Why Voters Don't Vote. By JBP.
Ex-voters ceased to vote because they don't believe what
politicians say and don't much like what they do, while politicians themselves
don't believe what they say because they know they have made mistakes which
they don't want to admit, and made promises which they can't keep. They can't
keep their promises because facts turn out to be nothing like what they
believed them to be before they took office, and because human beings don't
behave like theories, and because interests which prove to be thoroughly vested
loom up, and because events continue to occur so suddenly and inconveniently
that panic induces ever dafter and more desperate responses which in turn push
voters deeper into the vale of disillusion.
Politicians are normally sane and reasonably decent individuals
with a desire to improve the human world, but when they first get elected as
MPs they are immediately expected to vote as instructed by party flunkies and
thugs, to parrot out messages dictated from above, and when not doing this
valuable work should keep discreetly quiet and look loyal.
If they prove well-behaved they may be appointed Undersecretary
to the Secretary of the Drinks Cabinet, or even Minister for the Inspection of
Redundant Comestibles, whereupon they begin to grow ambitious, meretricious,
mendacious, suspicious, probably pernicious, and promissive (a word which
doesn't exist). It means that once in Government they announce more and more,
perform less and less, and have an ever more compelling need to hide the
inconvenient and deny the unforgivable. The desire to get votes and retain
power overwhelms all other considerations.
There's another side to the question. If the candidate and party
they voted for gets elected, many voters expect things to improve in every way
at once, immediately or sooner. This can't happen owing to the nature of life.
Honest, well-meaning MPs who work hard for their constituents find themselves
powerless in Parliament, grow weary and groan in the mirror, or like the
redoubtable Gwyneth Dunwoodie, become vigorous thorns in the 'Government's
side. Meanwhile those who have power misuse it.
Mr Blair is an example of the dire effect of power on a man of
talent and ambition. The longer he stays in office the more certain he becomes
that he is RIGHT, and the law of irony decrees that the more certain he grows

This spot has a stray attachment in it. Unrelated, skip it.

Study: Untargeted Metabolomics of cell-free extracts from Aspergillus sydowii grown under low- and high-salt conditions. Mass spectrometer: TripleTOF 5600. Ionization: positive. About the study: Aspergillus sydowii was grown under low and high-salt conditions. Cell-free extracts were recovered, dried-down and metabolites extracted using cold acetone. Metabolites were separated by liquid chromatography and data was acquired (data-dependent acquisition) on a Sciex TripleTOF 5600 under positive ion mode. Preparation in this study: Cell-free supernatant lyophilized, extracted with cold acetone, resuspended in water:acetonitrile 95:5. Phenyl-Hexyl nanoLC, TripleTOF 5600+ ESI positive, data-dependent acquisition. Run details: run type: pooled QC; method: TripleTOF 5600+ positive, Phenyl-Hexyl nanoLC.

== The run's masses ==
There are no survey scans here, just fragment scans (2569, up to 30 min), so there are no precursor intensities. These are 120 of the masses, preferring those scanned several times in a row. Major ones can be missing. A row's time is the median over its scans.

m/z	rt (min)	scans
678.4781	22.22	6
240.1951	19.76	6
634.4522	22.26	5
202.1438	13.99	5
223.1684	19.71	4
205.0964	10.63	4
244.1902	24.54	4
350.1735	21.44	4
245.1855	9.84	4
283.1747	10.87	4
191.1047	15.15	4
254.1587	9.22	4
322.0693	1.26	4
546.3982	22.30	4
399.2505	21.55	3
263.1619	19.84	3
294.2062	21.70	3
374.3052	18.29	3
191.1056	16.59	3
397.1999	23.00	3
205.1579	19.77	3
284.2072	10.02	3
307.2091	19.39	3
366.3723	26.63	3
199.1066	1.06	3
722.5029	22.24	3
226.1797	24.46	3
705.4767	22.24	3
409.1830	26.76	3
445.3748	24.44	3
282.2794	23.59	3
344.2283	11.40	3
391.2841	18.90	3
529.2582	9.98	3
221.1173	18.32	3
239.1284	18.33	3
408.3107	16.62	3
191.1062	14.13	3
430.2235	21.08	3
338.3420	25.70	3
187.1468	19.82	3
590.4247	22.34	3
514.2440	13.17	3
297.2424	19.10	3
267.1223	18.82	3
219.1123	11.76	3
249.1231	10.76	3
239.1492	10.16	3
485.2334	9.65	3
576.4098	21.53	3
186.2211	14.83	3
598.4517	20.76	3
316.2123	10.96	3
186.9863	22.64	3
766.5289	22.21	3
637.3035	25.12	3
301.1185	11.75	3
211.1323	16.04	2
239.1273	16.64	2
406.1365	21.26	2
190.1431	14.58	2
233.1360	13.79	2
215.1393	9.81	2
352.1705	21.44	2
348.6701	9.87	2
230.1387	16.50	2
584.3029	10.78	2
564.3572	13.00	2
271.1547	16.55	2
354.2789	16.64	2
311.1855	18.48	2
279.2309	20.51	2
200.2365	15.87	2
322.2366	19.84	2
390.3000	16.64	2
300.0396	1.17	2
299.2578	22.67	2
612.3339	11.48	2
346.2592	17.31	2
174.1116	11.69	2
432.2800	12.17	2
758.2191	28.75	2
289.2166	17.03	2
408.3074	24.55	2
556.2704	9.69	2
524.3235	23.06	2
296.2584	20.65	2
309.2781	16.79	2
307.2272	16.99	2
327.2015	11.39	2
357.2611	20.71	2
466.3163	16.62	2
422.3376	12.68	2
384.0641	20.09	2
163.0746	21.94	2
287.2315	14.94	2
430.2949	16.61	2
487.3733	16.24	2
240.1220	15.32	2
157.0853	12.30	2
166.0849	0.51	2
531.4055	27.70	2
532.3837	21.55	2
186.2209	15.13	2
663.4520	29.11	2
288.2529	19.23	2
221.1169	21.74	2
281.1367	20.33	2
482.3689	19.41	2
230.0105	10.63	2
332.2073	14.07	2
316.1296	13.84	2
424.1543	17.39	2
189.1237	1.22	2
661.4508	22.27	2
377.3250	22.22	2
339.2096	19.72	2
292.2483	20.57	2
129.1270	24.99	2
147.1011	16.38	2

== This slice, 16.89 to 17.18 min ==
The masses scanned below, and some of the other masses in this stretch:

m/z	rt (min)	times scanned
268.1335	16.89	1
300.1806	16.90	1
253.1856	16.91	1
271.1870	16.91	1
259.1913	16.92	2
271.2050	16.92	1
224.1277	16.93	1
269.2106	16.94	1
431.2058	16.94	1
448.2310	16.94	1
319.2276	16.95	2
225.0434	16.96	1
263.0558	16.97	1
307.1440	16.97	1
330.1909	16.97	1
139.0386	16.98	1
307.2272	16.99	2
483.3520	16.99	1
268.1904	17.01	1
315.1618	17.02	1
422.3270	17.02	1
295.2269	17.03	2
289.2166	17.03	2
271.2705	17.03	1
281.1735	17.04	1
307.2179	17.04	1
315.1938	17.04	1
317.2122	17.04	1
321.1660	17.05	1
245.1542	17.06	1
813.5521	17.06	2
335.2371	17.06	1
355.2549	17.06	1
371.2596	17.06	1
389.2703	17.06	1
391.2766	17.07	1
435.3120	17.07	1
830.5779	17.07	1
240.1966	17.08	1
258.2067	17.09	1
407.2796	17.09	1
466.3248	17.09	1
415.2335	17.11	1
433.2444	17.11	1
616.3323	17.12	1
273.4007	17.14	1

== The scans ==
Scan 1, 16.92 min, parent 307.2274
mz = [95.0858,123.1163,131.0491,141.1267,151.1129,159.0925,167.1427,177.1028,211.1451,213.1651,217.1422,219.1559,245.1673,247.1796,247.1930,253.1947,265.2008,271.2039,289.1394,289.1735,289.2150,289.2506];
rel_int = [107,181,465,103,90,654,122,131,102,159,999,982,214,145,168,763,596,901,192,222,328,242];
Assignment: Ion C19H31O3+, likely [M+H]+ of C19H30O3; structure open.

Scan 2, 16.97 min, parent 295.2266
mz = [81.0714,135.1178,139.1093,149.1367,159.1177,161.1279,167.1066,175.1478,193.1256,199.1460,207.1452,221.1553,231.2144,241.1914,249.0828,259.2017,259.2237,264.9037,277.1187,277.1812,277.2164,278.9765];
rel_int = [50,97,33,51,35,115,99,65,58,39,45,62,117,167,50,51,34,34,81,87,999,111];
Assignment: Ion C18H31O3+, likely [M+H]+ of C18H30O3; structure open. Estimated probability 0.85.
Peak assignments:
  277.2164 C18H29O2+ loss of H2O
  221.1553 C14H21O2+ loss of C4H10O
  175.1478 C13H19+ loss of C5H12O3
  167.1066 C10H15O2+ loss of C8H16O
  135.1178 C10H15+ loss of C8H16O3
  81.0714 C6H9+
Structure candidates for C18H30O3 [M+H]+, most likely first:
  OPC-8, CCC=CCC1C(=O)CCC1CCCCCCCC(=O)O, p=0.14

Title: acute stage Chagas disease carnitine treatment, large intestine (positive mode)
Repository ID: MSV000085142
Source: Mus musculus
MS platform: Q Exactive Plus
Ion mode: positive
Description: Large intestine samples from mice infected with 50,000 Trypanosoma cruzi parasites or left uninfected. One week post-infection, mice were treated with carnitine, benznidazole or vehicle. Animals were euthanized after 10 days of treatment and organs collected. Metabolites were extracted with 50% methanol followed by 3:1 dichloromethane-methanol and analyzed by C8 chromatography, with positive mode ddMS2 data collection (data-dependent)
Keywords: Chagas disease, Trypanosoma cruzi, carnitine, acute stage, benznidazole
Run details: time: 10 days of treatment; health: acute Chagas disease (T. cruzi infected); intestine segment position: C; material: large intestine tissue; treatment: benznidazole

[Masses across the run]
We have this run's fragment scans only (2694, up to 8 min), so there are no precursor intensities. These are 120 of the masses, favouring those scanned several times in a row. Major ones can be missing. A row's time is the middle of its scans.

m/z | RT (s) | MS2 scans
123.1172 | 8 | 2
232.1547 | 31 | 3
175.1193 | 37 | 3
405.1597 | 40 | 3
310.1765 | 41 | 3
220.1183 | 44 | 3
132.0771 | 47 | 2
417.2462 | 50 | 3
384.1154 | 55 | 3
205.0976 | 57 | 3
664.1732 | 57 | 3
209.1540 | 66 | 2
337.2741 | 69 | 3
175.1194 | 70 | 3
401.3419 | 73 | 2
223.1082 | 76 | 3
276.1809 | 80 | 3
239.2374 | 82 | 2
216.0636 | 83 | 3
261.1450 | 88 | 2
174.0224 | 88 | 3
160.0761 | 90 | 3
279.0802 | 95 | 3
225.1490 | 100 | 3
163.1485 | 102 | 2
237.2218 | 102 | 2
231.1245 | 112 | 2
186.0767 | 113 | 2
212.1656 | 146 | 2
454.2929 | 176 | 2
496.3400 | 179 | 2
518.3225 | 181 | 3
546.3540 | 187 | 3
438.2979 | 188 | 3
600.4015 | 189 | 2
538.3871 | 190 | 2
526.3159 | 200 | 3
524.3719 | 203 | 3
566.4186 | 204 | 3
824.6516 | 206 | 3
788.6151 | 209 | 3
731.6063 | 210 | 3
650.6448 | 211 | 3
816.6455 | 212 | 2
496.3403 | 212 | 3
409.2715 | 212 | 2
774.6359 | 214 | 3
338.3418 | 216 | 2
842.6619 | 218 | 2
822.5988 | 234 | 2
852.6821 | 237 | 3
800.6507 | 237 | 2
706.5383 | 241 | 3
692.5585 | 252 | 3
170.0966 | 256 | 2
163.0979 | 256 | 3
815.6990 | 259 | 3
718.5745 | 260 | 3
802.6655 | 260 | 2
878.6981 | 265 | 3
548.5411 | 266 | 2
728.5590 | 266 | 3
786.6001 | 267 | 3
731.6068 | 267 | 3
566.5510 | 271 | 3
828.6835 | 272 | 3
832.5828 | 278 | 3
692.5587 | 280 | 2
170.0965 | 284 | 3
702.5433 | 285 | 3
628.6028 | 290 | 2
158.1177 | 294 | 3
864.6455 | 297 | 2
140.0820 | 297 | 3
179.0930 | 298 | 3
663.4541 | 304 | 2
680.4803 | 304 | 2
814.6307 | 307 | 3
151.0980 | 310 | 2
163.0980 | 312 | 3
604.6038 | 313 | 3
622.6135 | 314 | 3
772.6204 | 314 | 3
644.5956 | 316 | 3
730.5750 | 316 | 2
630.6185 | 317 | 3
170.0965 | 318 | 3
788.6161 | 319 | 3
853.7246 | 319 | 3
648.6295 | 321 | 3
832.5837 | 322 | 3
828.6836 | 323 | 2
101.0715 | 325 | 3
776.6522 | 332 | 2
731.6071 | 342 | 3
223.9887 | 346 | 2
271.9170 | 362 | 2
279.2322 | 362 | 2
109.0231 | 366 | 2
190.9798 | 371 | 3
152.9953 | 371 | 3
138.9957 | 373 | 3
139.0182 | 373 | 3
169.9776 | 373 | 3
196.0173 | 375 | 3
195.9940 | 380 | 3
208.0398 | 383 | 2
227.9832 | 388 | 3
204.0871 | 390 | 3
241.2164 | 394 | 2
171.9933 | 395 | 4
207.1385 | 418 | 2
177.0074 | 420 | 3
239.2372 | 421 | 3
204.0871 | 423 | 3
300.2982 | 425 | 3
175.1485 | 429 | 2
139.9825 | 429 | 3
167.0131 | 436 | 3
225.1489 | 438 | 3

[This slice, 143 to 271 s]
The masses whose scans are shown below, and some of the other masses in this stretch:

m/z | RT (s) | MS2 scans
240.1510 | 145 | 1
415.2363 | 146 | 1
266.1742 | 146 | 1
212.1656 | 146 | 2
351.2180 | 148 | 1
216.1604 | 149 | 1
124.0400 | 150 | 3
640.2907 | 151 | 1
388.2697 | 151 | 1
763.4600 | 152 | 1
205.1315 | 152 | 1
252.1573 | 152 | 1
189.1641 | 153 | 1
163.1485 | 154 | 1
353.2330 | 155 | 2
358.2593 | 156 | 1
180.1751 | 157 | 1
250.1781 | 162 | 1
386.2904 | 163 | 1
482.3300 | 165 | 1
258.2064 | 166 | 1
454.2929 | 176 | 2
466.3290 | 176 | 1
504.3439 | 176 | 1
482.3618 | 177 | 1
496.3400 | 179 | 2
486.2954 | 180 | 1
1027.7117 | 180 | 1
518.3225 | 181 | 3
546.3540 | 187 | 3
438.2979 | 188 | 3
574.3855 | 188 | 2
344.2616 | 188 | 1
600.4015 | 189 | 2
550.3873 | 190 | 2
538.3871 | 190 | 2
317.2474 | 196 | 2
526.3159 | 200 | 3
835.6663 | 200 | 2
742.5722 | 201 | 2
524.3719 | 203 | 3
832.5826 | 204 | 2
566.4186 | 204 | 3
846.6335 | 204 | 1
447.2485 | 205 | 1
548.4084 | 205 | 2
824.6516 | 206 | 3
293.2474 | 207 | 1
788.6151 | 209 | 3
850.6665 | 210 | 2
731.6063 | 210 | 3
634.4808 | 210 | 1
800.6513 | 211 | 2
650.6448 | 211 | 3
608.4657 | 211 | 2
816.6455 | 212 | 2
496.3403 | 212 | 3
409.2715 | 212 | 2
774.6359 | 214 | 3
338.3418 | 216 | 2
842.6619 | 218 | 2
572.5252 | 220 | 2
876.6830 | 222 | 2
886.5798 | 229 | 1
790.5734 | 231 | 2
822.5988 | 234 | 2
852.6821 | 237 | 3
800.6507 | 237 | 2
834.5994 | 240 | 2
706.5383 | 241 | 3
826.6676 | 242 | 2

that he is RIGHT the more likely he is to be wrong.
Since he is RIGHT no matter what the circumstances may be, he
tries ever more desperately to exercise control over every aspect of public
life, so we get targets, guidelines, league tables, floods of legislation
(mostly ill-thought-out and badly drafted), the manipulation of news by cronies
and spinners, persistent interference with the work of teachers, doctors, civil
servants, the piling of extra burdens onto local authorities, the application
of so-called reforms which improve nothing, contempt for Parliament, and a
tendency to jot down a new and unworkable policy on the back of an envelope,
make a speech about it, imagine the problem solved and off we pop for a stroll
with Cowboy Bush the two-gun Sheriff of Iraq. At the same time righteous Mr
Blair is undermining the hard-won liberties of ordinary citizens and destroying
the traditional safeguards in our unwritten and vulnerable constitution. If we
don't protect these liberties from the depredations of Blair and his stooges
the terrorists will have won a spiritual victory.
Presented with mass abstention from voting, each party attempts
to disguise its real nature by transforming its image. Labour members voted for
Blair as leader because he was young, clever, personable and likely to attract
votes. More and more they enjoyed him less and less as his resemblance to the
dreaded Thatcher grew more painfully obvious.
Cameron is leader of the Conservative party because members
think he is young, clever, personable and likely to attract votes, despite the
fact that he is totally removed from the basic feelings and attitudes of a